Ajax is often mistaken for a programming language, when in reality it is more of a standard or technique used to create better, more interactive web applications. It is used to create more responsive web pages by loading certain areas of a page, instead of an entire page. In this tutorial, and the ones that follow, we will learn to work with it to build dynamic web sites.
Believe it or not, even Ajax has some disadvantages to it. Here are some things to consider when deciding whether or not to use it:
Ajax has been around for a few years now, but it is really still an infant in terms of technology. And like all new (and old) technologies, it is vulnerable to exploits. Of course if this were to stop you, you may as well give up on the web altogether.
As we've seen before with new technologies, Ajax can sometimes be lacking when it comes to meeting certain accessibility standards.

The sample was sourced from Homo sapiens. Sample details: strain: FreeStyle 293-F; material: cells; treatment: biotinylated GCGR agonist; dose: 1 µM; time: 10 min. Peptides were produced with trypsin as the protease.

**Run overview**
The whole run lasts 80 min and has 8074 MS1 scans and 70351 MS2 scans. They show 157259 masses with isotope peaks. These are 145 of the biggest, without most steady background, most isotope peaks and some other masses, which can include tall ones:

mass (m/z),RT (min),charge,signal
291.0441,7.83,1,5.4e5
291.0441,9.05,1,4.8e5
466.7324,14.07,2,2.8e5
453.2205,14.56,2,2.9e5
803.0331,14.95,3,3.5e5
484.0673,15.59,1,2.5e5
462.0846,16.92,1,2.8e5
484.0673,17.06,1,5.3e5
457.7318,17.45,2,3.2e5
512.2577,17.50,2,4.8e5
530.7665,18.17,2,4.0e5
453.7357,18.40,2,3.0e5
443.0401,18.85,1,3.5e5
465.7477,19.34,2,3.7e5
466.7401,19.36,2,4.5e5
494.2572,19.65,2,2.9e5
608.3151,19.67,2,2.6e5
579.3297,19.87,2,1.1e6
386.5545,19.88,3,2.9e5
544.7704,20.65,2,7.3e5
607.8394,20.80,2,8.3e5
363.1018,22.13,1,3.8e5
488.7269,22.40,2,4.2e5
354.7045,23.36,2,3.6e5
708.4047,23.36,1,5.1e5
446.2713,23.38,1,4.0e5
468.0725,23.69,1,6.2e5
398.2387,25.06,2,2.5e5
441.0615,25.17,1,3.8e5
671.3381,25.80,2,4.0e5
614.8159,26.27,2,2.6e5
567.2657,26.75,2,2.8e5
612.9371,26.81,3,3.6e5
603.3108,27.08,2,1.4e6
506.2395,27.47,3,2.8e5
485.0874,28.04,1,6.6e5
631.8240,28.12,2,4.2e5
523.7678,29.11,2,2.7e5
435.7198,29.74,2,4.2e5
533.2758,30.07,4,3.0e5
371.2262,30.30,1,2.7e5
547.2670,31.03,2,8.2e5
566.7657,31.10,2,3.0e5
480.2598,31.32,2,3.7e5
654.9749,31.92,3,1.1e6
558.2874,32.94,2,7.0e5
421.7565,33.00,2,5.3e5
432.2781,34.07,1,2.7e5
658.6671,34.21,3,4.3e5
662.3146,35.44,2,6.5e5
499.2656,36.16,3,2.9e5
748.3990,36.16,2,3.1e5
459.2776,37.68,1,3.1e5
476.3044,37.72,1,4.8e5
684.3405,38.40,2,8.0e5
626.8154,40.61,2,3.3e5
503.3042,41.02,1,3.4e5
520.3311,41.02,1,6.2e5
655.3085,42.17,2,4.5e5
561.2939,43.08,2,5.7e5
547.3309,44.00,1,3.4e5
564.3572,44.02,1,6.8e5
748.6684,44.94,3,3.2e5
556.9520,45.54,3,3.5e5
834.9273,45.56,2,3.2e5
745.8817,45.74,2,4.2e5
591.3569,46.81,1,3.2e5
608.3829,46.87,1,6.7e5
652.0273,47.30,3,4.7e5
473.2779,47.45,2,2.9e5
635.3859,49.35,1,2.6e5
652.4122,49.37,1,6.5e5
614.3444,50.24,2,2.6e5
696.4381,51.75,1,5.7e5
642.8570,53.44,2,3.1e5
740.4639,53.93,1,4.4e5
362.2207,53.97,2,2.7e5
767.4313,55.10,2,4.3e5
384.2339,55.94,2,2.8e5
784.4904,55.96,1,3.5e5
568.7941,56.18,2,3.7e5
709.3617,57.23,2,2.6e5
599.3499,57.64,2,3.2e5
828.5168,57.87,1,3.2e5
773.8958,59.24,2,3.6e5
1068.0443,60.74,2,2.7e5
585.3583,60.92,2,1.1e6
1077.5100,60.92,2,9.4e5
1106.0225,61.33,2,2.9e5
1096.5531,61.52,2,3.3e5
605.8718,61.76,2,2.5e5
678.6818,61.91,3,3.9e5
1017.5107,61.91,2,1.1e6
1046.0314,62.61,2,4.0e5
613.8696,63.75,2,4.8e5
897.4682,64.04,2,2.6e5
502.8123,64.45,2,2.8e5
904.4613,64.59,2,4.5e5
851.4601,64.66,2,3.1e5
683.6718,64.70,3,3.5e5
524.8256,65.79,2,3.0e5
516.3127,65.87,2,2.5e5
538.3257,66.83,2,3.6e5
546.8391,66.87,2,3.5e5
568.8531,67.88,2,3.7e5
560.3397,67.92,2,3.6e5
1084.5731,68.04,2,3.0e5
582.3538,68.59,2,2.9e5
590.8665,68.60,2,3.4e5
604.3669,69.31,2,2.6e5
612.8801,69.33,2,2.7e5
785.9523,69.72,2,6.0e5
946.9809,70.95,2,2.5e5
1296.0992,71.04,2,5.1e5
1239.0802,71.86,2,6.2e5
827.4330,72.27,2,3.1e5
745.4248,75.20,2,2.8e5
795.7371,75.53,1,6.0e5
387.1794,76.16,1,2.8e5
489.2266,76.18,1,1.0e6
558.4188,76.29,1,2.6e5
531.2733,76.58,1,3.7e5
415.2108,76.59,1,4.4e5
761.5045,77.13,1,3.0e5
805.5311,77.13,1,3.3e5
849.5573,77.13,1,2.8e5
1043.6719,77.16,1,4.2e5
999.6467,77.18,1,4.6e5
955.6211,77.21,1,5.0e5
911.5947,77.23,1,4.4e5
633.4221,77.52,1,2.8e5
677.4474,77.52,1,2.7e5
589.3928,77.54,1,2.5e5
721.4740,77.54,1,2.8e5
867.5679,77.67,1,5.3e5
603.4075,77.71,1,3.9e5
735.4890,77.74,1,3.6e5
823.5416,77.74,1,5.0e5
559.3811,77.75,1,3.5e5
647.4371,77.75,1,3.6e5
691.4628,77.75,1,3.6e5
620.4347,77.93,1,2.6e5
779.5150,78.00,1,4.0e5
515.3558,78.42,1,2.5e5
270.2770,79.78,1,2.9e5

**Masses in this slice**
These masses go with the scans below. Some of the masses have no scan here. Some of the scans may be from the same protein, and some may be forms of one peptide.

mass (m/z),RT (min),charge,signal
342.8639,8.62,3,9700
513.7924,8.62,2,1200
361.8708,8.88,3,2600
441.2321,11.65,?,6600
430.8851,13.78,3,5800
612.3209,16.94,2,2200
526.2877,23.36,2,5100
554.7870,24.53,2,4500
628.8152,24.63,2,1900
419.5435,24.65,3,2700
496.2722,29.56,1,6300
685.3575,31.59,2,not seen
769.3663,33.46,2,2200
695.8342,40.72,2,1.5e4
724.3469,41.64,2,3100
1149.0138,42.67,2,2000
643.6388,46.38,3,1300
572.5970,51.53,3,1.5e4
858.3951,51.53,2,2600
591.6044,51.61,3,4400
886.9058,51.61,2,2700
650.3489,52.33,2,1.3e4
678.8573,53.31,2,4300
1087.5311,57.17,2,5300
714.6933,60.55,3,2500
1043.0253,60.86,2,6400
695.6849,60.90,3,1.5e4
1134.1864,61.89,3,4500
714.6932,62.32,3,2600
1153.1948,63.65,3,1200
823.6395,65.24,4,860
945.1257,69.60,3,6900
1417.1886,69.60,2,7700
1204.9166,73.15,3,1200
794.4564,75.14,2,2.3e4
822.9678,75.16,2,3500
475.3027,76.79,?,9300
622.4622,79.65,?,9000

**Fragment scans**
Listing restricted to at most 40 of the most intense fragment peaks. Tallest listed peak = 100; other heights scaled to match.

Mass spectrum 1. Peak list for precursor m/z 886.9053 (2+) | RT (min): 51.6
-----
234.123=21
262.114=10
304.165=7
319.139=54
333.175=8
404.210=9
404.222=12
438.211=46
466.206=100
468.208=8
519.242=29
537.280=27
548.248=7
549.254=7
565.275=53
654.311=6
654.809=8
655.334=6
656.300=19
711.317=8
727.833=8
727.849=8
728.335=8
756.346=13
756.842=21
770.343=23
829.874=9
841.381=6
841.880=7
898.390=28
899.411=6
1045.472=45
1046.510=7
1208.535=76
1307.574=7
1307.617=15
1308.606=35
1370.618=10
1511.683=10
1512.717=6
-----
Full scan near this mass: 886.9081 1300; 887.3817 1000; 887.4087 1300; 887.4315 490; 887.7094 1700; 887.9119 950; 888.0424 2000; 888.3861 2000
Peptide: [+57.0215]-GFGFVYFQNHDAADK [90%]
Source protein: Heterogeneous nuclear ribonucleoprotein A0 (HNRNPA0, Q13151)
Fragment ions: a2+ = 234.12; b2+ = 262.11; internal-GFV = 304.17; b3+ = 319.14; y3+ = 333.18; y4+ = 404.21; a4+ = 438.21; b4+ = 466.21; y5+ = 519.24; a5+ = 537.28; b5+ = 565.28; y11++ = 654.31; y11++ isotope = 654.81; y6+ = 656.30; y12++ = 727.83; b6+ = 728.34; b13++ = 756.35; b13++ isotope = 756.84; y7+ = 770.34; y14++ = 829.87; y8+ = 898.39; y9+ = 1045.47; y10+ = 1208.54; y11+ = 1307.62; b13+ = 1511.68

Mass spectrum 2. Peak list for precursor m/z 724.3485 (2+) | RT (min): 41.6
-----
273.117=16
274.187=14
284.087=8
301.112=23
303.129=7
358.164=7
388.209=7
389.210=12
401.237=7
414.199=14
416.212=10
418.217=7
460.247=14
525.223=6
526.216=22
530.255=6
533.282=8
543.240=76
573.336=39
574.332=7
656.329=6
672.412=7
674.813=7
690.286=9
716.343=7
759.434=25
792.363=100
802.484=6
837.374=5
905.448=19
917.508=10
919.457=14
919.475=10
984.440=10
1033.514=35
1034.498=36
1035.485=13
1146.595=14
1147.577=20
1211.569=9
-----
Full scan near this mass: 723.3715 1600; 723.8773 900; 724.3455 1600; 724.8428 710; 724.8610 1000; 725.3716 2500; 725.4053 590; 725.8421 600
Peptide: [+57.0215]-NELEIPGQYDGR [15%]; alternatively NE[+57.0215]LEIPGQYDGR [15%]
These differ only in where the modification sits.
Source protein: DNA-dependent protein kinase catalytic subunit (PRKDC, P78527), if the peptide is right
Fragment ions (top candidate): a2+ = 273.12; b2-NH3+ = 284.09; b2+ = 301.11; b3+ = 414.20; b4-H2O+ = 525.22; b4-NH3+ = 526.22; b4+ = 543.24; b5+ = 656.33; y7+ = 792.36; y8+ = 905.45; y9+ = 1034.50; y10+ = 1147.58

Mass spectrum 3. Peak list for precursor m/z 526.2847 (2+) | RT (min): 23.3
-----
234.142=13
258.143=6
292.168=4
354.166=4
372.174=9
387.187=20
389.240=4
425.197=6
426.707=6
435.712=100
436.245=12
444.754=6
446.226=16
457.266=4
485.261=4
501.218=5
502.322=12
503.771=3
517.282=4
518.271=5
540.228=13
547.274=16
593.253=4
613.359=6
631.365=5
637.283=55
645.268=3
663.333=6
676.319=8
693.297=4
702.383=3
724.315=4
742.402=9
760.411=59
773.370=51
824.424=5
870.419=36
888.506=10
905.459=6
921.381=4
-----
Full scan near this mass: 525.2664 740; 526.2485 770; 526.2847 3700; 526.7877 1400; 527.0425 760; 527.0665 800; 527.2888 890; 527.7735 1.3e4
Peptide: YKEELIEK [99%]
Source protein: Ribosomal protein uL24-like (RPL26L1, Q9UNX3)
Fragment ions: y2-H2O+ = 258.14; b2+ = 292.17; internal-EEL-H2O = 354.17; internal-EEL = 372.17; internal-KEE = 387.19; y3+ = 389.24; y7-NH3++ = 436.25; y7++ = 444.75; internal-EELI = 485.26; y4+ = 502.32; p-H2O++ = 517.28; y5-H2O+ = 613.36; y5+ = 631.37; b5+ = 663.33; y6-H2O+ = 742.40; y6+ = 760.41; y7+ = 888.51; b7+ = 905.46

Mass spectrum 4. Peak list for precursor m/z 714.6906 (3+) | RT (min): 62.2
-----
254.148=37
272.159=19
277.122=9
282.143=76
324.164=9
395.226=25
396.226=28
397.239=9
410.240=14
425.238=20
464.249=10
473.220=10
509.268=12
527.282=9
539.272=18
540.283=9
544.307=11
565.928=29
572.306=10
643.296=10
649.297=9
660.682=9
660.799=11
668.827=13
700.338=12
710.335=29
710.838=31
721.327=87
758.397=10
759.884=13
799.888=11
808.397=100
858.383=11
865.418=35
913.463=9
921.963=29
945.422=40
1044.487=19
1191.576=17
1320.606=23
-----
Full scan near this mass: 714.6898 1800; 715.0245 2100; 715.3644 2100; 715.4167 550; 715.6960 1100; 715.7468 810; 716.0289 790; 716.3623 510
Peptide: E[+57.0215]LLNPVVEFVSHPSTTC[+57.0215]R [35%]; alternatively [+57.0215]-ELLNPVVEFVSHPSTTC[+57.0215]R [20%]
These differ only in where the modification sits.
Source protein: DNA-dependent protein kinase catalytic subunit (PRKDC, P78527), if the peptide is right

-Search Engine Optimization
It seems these days that the Internet is only about two things, one of which I can't mention here in this article. The other of course is SEO. Since Ajax loads content after the page loads sometimes, there aren't always good ways to optimize your site so that spiders can crawl it. That isn't to say you can't, but just be aware of the issues and educate yourself.
Ajax is an evolving technique and as such certain behaviors can occur that you may not expect. It can also be argued that users who are used to traditional web pages might find a page that acts more like an application more difficult to comprehend.
Even though Ajax should typically speed up your web page, it ultimately is dependent upon the same hardware as other web technologies and thus is subject to the same problems as normal web pages. If a server is experiencing difficulties, it won't matter what you are programming your site with.